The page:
I have listened to this collection of tracks incessantly for a while now and I still don’t feel qualified to offer a definition shorter than a paragraph. It’s unlike anything I have ever heard – it’s eccentric musical genius. The EP itself is exceedingly aptly titled; the first track holds your hand for the first minute or so with a familiar simplistic Latin rhythm but you are soon unwittingly sacrificed to gravelly punk vocals and an instrumental that thinks it’s much cooler than you… and probably is. Finally you emerge from the close of Petryorshka reeling but subconsciously reaching for the repeat button. Don’t be frightened, go around again! I was brave myself and now opener, “Death Rumba” is my jam.
If you’re feeling a niggle of familiarity in the back of your mind that you can’t quite isolate let me attempt to appease you. The Big Lion is in fact James Stevenson of Red Crow and his ensemble of dirty musicians is a mix of his band-mates and a number of other talented artists. When he approached me with his solo material, I was sold before pressing play, however I had no idea that what had landed in the STX submissions would be so… incomparable to anything. The diverse array of sound achieved by this community of artists is frankly ground-breaking. It is a baffling level of musical accomplishment and I for one am entirely unprepared for whatever’s next to be unleashed from their armoury. Everybody duck!
Arbor Lights are a post-rock band without the frequently habitual pomp and pretence. Their tracks are not excessively long in title, nor in composition, and their name was inspired by their original meeting place rather than an obscure cross between a children’s nursery rhyme and the various colours of weather. Arbor Lights are simply a band that makes great instrumental rock music.
Released in July of this year, “Hatherton Lake” is a a testament to Arbor Lights’ aptitude for balancing the ambient with the assertive. Soft and harsh tones are expertly blended and contrasted, communicating the progression of each track so cleanly that it renders any potential vocal addition mere clutter. Individually the five compositions are musical tales in their own right but the album itself reads like a novel rather than a compilation. The arrangement is so masterful that by design it insists that you experience the songs as a single 41 minute event.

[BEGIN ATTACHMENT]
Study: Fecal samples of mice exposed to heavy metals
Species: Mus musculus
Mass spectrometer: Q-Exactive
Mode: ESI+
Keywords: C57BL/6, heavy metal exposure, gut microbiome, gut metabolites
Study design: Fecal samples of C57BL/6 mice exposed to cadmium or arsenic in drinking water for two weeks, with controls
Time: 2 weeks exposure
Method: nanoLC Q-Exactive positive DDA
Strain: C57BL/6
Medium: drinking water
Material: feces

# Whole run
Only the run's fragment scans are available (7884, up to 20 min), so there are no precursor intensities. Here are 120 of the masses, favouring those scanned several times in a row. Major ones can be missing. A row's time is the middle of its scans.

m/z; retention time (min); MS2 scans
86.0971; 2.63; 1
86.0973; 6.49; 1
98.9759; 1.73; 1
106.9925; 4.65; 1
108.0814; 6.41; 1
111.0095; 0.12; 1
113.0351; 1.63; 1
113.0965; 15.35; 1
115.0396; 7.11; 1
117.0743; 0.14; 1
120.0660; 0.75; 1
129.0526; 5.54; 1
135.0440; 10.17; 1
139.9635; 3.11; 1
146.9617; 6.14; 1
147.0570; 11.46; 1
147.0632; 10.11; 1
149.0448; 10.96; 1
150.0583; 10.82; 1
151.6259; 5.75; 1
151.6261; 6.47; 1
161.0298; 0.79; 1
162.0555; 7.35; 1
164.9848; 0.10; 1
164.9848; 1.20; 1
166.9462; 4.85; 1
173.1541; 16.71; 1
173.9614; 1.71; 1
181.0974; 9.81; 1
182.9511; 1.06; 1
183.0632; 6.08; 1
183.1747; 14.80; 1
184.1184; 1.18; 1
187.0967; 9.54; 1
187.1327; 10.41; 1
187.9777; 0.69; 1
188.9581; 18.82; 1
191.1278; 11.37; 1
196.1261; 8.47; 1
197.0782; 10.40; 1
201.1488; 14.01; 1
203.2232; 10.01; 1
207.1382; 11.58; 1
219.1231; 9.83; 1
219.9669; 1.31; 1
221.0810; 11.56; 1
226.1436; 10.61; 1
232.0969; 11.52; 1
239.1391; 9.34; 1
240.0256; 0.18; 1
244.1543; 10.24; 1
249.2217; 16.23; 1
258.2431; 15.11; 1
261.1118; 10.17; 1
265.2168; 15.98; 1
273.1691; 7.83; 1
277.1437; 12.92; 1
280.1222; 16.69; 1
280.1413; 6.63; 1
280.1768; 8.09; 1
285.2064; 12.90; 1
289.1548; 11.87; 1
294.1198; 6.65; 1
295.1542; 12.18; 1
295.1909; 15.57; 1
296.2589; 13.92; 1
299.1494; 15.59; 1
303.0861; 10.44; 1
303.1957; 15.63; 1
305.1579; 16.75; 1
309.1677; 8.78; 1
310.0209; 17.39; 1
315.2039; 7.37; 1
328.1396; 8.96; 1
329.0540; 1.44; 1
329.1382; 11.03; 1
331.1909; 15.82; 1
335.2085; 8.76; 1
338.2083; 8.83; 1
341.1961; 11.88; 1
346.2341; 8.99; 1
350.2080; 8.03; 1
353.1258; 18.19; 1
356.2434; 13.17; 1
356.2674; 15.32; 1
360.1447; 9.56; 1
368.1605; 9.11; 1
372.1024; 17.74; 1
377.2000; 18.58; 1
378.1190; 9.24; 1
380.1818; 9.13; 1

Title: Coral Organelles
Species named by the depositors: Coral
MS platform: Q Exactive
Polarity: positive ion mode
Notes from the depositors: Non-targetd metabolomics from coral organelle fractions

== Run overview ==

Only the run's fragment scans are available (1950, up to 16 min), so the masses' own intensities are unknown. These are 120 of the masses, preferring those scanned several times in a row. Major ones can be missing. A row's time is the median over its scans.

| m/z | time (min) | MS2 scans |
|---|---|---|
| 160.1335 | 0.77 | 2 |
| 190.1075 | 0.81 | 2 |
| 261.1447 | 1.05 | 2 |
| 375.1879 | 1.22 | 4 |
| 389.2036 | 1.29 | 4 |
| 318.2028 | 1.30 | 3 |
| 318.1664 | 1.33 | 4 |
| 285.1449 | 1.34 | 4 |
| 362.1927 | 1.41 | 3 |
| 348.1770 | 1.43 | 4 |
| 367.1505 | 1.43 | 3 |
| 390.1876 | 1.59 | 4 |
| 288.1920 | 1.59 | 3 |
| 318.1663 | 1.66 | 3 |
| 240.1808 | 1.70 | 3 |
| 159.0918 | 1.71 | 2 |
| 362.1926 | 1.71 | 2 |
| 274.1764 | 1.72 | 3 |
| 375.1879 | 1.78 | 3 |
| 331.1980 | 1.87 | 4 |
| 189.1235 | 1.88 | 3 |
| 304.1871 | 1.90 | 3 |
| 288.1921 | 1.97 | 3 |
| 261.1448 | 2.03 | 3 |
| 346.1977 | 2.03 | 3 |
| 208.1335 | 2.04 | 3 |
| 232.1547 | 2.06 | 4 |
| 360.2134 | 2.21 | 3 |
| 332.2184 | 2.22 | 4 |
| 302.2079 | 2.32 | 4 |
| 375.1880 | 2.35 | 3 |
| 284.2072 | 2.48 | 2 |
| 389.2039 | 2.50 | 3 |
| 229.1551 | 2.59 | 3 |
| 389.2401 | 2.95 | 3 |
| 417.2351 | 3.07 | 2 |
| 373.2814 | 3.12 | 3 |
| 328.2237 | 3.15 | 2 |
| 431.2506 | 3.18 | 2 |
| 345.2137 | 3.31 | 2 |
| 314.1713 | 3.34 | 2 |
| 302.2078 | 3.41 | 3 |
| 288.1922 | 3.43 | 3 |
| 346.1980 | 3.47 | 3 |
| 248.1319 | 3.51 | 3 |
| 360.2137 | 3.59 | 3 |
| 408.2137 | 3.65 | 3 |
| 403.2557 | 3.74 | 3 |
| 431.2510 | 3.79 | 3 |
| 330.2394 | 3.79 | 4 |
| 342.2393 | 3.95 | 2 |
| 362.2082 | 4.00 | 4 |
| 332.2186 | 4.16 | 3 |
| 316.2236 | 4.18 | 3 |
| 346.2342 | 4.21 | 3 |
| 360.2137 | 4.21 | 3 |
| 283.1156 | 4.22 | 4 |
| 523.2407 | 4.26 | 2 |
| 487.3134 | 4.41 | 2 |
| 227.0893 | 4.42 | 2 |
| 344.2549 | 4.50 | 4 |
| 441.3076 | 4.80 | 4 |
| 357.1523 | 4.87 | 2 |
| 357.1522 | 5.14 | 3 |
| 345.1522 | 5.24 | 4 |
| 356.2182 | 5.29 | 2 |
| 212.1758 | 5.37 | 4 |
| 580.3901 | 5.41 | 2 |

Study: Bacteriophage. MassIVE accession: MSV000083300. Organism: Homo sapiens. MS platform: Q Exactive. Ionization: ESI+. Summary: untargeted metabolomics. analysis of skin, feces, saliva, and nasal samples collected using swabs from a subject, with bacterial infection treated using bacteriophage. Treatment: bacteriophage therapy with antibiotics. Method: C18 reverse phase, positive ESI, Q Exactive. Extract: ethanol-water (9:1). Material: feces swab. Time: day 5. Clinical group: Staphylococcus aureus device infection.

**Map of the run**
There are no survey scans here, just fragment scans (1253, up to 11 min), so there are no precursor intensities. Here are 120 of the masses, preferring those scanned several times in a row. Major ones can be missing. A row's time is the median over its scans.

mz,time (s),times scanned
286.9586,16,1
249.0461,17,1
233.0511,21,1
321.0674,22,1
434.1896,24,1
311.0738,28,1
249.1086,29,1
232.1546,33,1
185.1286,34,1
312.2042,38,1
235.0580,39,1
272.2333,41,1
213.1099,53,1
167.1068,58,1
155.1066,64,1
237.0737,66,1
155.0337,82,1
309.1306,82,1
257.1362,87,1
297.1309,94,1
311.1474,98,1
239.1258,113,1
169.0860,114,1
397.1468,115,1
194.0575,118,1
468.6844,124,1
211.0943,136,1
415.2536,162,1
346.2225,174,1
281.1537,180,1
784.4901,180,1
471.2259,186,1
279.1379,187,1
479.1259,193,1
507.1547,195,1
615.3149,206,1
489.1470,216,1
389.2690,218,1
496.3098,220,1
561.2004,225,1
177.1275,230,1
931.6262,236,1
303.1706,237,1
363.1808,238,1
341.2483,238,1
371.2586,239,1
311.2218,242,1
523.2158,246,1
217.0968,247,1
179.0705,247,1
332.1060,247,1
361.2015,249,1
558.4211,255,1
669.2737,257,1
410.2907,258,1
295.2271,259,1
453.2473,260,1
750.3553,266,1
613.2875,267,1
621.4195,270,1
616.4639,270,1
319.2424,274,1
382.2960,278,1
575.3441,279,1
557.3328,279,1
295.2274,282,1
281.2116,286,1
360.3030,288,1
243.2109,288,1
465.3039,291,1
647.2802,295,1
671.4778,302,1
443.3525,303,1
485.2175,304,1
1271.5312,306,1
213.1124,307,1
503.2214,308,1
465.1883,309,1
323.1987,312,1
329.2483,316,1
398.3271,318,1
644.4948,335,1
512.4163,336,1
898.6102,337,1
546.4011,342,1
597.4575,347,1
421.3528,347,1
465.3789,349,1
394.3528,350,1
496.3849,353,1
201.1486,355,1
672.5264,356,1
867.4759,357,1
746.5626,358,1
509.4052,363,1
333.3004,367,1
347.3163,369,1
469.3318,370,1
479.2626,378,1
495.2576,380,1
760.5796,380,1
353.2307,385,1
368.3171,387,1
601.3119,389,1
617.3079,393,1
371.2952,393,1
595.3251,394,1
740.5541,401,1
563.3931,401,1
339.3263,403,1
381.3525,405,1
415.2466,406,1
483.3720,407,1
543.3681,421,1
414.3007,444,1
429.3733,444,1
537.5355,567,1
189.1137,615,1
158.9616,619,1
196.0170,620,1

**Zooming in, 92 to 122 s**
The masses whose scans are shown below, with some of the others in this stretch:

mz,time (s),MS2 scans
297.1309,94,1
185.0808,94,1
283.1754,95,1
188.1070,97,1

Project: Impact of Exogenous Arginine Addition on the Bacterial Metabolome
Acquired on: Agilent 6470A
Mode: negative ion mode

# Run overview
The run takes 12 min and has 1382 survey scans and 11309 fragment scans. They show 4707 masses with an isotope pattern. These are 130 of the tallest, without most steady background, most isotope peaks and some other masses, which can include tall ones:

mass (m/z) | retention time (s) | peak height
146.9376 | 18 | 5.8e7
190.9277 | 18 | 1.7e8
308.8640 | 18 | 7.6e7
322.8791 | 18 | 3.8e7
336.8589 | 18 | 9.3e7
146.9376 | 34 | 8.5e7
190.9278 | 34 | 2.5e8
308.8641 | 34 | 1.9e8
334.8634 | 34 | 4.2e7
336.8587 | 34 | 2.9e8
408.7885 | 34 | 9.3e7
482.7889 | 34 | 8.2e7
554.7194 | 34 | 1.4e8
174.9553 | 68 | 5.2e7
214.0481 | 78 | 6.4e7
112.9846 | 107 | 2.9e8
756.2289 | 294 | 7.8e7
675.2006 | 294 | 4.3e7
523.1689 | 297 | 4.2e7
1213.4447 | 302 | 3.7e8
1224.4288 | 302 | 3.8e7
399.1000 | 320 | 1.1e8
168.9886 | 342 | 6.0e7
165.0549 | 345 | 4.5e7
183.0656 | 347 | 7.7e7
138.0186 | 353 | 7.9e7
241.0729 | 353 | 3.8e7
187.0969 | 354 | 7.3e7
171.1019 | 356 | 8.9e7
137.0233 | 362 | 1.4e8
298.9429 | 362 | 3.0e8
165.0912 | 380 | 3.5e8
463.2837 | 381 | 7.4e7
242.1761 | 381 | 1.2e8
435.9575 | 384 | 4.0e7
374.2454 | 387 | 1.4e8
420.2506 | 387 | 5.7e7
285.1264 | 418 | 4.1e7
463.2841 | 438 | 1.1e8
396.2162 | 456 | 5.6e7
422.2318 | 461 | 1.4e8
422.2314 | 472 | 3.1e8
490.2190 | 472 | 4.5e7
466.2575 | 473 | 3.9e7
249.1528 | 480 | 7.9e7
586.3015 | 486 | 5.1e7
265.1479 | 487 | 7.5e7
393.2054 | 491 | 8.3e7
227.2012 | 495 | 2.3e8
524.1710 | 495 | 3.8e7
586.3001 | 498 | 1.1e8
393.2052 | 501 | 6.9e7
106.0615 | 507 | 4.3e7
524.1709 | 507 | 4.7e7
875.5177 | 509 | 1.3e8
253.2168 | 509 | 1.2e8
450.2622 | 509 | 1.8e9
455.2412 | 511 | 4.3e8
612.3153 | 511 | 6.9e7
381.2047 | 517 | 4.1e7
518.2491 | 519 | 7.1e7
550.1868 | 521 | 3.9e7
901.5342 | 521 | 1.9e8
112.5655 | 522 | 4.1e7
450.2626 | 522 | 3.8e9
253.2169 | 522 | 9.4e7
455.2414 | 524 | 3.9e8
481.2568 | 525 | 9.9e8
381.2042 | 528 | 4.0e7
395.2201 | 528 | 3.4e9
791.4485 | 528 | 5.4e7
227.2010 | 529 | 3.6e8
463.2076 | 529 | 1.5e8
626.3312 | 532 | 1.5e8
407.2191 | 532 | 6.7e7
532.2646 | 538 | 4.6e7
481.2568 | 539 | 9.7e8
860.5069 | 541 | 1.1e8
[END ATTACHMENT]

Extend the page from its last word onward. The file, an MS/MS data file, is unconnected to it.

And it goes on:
The opening track, “The Silent City” coaxes you in with a steady atmospheric incline spanning over a minute before you are met with a confident guitar riff, which soon heralds the arrival of a steady driving beat. It serves as an introduction to the band as well as the album, offering an insight into how Arbor Lights’ define themselves as musicians but also keeping the listener anticipating, as though the entire track is climbing to something other than its own climax. At the barely discernible close of the first song you are left in no doubt that it is.
The ascent of Hatherton Lake continues through “Interstellar”, by which time the band is confident enough in the listener’s engagement to completely switch up the song halfway through, meeting the gentle lead into the defining track of the album, “Damascus”; a perfect equilibrium of the soft and harsh attributes of Arbor Lights. If you do decide to listen to the tracks individually, “Damascus” will relay the experience of the entire album effectively enough in its own right. It is excellent.
By “Silhouettes” the album is in its prime with a loud warmth subsiding in gentle ambiance, misleading the listener into thinking the final track “The Mayor and the Diver” will serve as a winding down. Wrong. The conclusion to Hatherton Lake is a raucous onslaught of distorted guitar and symbol battery. It is unlike any other track on the album yet sits perfectly in the context of the collection. It is Arbor Light’s closing argument – you have been lulled in and kicked back out, kicked back out to sit quietly and wait for more.
What an album.